Tuesday, September 16, 2014

Not only Sweden

This article (whose understanding of what is and what is not far right is sadly inadequate) in the Wall Street Journal [behind a paywall but you can find it directly through Google] reminds us that on the same day as the Swedish Democrats got their near 13 per cent the Alternativ fur Deutschland (AfD) won more than 10 per cent of the vote in two state in the east of the country.

This is the nearest we come to some kind of an explanation:
Behind the erosion of support for mainstream parties is the failure of Europe's leaders to resolve the region's economic woes. Much of Europe remains in a deep economic funk. Popular frustration over high youth unemployment and cuts to welfare and education spending, meanwhile, has benefited the parties out of the mainstream.

"Politics is about alternatives and the populists are formulating the alternative, from Scotland to France," says Ulrike Guerot, a political scientist with the Open Society Initiative for Europe in Berlin.

Though local issues tend to dominate the parties' political agendas, party leaders are united by a deep skepticism of the Brussels-based EU, which they accuse of hijacking their national sovereignty.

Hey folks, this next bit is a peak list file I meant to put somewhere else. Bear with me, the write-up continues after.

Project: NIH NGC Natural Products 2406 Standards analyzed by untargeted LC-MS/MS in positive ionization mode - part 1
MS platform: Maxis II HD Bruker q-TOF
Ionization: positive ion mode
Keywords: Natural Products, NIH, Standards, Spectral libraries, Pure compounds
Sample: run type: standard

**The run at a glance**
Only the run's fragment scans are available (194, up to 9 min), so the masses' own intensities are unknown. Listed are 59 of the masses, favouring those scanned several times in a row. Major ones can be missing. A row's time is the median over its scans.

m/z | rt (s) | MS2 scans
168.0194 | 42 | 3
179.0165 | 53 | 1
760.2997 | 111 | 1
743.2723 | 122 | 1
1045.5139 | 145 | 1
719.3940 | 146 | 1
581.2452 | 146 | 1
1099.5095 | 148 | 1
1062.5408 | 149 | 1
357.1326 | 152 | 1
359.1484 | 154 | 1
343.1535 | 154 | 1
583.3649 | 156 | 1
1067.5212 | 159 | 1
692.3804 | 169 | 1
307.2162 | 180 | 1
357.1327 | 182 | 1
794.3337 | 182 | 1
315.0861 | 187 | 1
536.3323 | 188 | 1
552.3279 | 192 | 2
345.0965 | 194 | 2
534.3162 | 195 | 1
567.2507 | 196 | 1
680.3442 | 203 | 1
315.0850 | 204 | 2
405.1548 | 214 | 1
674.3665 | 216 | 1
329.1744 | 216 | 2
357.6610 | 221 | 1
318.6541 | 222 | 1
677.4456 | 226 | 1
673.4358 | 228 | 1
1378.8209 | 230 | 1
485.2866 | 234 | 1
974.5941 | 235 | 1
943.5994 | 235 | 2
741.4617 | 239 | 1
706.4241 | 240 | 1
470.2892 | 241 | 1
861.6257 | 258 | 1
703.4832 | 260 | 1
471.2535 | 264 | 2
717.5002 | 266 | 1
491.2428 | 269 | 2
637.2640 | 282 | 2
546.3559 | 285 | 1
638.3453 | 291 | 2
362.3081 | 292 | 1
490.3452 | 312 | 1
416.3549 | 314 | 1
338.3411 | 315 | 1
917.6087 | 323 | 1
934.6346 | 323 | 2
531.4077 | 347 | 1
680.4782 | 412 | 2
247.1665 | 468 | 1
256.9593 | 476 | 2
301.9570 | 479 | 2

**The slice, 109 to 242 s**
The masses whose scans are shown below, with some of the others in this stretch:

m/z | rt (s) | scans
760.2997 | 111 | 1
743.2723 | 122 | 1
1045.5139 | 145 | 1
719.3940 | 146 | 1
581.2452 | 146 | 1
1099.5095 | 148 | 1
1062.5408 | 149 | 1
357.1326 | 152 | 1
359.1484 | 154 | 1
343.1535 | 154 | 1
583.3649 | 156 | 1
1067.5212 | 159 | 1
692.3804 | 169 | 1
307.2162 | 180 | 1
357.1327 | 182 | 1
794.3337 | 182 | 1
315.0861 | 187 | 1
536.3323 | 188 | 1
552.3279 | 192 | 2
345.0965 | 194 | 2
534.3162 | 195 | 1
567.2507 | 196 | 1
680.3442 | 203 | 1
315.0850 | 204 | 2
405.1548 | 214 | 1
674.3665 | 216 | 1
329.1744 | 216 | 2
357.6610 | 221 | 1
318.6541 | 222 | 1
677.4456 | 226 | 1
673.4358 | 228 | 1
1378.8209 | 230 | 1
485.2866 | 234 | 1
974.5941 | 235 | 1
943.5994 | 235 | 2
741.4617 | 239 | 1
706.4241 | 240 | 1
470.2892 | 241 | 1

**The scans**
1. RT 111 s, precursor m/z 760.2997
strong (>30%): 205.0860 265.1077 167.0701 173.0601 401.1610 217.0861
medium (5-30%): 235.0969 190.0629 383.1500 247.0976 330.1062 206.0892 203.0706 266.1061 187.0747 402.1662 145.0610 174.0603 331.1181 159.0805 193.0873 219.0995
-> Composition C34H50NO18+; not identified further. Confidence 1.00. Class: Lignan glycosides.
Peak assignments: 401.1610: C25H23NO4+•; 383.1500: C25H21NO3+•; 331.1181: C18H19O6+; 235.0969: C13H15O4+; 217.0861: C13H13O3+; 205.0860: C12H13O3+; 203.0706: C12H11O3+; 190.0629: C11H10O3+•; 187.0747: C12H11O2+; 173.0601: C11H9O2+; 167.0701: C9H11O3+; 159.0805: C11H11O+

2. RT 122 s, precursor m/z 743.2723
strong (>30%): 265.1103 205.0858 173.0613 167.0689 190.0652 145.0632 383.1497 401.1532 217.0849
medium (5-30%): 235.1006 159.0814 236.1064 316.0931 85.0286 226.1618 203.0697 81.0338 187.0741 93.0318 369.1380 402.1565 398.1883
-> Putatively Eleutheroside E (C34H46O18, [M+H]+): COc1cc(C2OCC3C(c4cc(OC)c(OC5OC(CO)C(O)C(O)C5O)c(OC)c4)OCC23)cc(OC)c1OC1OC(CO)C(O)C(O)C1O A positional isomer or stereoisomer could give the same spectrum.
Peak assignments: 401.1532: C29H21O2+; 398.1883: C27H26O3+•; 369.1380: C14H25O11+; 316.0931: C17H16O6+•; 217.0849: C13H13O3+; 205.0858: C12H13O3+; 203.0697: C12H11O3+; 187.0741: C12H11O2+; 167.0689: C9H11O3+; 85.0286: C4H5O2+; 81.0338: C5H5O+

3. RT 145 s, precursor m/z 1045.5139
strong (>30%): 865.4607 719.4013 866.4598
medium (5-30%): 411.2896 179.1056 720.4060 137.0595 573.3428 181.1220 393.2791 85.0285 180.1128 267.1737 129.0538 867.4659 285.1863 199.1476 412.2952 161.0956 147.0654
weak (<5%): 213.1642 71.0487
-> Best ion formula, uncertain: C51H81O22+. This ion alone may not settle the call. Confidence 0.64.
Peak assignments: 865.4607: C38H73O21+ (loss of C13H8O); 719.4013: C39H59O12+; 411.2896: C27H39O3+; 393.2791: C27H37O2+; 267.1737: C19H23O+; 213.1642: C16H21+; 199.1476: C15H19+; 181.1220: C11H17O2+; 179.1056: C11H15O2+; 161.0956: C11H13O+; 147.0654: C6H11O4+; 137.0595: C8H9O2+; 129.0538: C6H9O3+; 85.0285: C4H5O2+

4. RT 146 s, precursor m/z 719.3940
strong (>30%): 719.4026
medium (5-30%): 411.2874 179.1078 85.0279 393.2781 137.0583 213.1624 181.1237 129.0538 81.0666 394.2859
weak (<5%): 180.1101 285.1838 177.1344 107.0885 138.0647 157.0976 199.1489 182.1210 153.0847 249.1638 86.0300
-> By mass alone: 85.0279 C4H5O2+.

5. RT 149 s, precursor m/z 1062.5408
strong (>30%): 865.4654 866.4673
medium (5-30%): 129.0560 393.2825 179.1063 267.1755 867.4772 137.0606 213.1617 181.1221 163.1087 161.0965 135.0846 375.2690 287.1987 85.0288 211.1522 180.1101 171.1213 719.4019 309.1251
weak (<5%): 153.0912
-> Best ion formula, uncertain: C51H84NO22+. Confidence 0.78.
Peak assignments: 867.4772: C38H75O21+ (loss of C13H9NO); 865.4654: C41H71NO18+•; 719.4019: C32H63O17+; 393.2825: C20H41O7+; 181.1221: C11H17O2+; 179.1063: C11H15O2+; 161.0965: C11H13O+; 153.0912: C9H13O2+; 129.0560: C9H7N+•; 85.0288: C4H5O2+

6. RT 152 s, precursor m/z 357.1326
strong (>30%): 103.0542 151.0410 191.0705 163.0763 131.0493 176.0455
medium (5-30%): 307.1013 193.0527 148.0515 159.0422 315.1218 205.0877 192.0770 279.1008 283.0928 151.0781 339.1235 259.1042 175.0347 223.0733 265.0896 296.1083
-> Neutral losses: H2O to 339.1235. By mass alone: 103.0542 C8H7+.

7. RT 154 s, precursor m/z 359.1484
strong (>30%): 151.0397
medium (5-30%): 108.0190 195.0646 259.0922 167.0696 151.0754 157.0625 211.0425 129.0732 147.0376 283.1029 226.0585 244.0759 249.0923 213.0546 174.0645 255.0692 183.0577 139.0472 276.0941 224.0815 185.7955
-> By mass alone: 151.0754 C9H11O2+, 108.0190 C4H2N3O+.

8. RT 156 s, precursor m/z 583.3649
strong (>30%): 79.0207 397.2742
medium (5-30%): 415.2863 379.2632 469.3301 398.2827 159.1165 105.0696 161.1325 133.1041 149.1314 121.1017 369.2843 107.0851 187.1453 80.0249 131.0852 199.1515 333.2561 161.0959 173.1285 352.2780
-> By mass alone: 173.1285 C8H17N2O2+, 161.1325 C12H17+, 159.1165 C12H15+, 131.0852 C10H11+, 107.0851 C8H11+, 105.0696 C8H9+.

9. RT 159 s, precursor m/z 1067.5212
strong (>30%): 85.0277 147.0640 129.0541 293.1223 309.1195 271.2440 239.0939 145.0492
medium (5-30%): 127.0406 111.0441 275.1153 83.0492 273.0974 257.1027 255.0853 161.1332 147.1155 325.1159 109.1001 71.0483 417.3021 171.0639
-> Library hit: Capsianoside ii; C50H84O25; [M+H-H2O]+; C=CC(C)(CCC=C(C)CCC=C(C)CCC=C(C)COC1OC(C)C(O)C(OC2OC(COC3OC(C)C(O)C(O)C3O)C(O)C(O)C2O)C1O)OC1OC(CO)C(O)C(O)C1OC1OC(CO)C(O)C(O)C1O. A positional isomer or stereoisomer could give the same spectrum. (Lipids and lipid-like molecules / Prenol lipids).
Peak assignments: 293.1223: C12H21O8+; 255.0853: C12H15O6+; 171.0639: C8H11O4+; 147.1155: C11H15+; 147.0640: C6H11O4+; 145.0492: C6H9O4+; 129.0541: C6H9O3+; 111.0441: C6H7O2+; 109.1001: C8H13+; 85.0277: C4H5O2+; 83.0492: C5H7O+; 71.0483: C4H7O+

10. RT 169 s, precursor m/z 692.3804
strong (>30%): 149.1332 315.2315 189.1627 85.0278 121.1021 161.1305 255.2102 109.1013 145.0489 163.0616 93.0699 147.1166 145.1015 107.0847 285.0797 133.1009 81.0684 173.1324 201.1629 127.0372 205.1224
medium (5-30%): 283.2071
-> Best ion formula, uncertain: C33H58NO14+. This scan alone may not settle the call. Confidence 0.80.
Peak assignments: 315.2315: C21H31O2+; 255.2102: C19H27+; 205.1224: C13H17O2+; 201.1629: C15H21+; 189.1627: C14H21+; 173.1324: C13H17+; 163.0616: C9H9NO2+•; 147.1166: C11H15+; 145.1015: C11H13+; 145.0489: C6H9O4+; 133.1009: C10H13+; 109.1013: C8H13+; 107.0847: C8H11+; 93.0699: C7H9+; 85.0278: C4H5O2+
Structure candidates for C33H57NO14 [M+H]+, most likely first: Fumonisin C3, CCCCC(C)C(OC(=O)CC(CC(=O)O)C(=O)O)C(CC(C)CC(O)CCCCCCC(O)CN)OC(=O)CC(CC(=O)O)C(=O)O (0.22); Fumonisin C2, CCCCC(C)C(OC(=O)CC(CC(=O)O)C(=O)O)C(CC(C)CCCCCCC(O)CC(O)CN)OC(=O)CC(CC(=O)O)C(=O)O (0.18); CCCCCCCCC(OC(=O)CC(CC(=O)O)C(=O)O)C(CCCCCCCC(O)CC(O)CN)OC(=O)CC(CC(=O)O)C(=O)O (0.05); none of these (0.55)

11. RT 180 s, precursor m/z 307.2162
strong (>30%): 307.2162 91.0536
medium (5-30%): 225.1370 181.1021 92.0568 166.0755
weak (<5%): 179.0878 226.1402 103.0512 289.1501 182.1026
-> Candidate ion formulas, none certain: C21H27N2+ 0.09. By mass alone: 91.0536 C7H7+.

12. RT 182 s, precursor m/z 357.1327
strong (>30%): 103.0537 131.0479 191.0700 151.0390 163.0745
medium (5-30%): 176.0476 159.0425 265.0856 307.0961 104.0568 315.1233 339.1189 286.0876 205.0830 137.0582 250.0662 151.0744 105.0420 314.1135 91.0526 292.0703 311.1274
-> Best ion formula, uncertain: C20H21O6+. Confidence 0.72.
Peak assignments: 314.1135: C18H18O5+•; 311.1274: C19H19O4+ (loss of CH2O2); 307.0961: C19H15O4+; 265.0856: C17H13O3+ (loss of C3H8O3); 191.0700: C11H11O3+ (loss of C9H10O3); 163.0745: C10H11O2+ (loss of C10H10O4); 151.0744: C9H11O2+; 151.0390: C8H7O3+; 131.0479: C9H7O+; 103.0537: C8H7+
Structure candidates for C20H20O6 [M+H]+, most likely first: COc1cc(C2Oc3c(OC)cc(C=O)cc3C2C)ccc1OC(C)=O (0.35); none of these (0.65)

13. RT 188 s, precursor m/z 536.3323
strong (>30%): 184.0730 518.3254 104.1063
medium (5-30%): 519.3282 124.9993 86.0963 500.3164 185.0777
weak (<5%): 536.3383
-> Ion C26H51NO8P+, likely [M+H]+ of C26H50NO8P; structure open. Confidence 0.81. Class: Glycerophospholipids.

"All these right-wing populist parties are united through an anti-EU agenda because they view the EU as kind of a centralist power," said Ruth Wodak, a professor at Lancaster University in the U.K. who is publishing a book on the rise of anti-immigrant parties in Europe.
Really, who are these strange people who view the EU as kind of a centralist power? Come to think of it, why is a populist party necessarily bad and extreme right-wing? Is it because the left, who, as I recall, were very strong on appealing to the masses, cannot gather any kind of a popular support?

Here is the Wall Street Journal article [see above] about the German elections:
The party won 12% of the vote in the state of Brandenburg and 10.6% in Thuringia, according to preliminary results. Two weeks ago, the AfD won its first seats in state parliament during elections in Saxony when it garnered nearly 10% of the vote. It narrowly missed winning seats in the national elections last year.
It is true that the turn-out was low (around 50 per cent) and that always favours smaller parties. Nevertheless, refusing to acknowledge that parties whose programme is not all that shocking though outside the establishment political discussion, does not bode well. After all, neither of these parties is voicing support for President Putin, unlike, for example the Dear Leader (re-elected unopposed for another term and, probably, for life) of UKIP.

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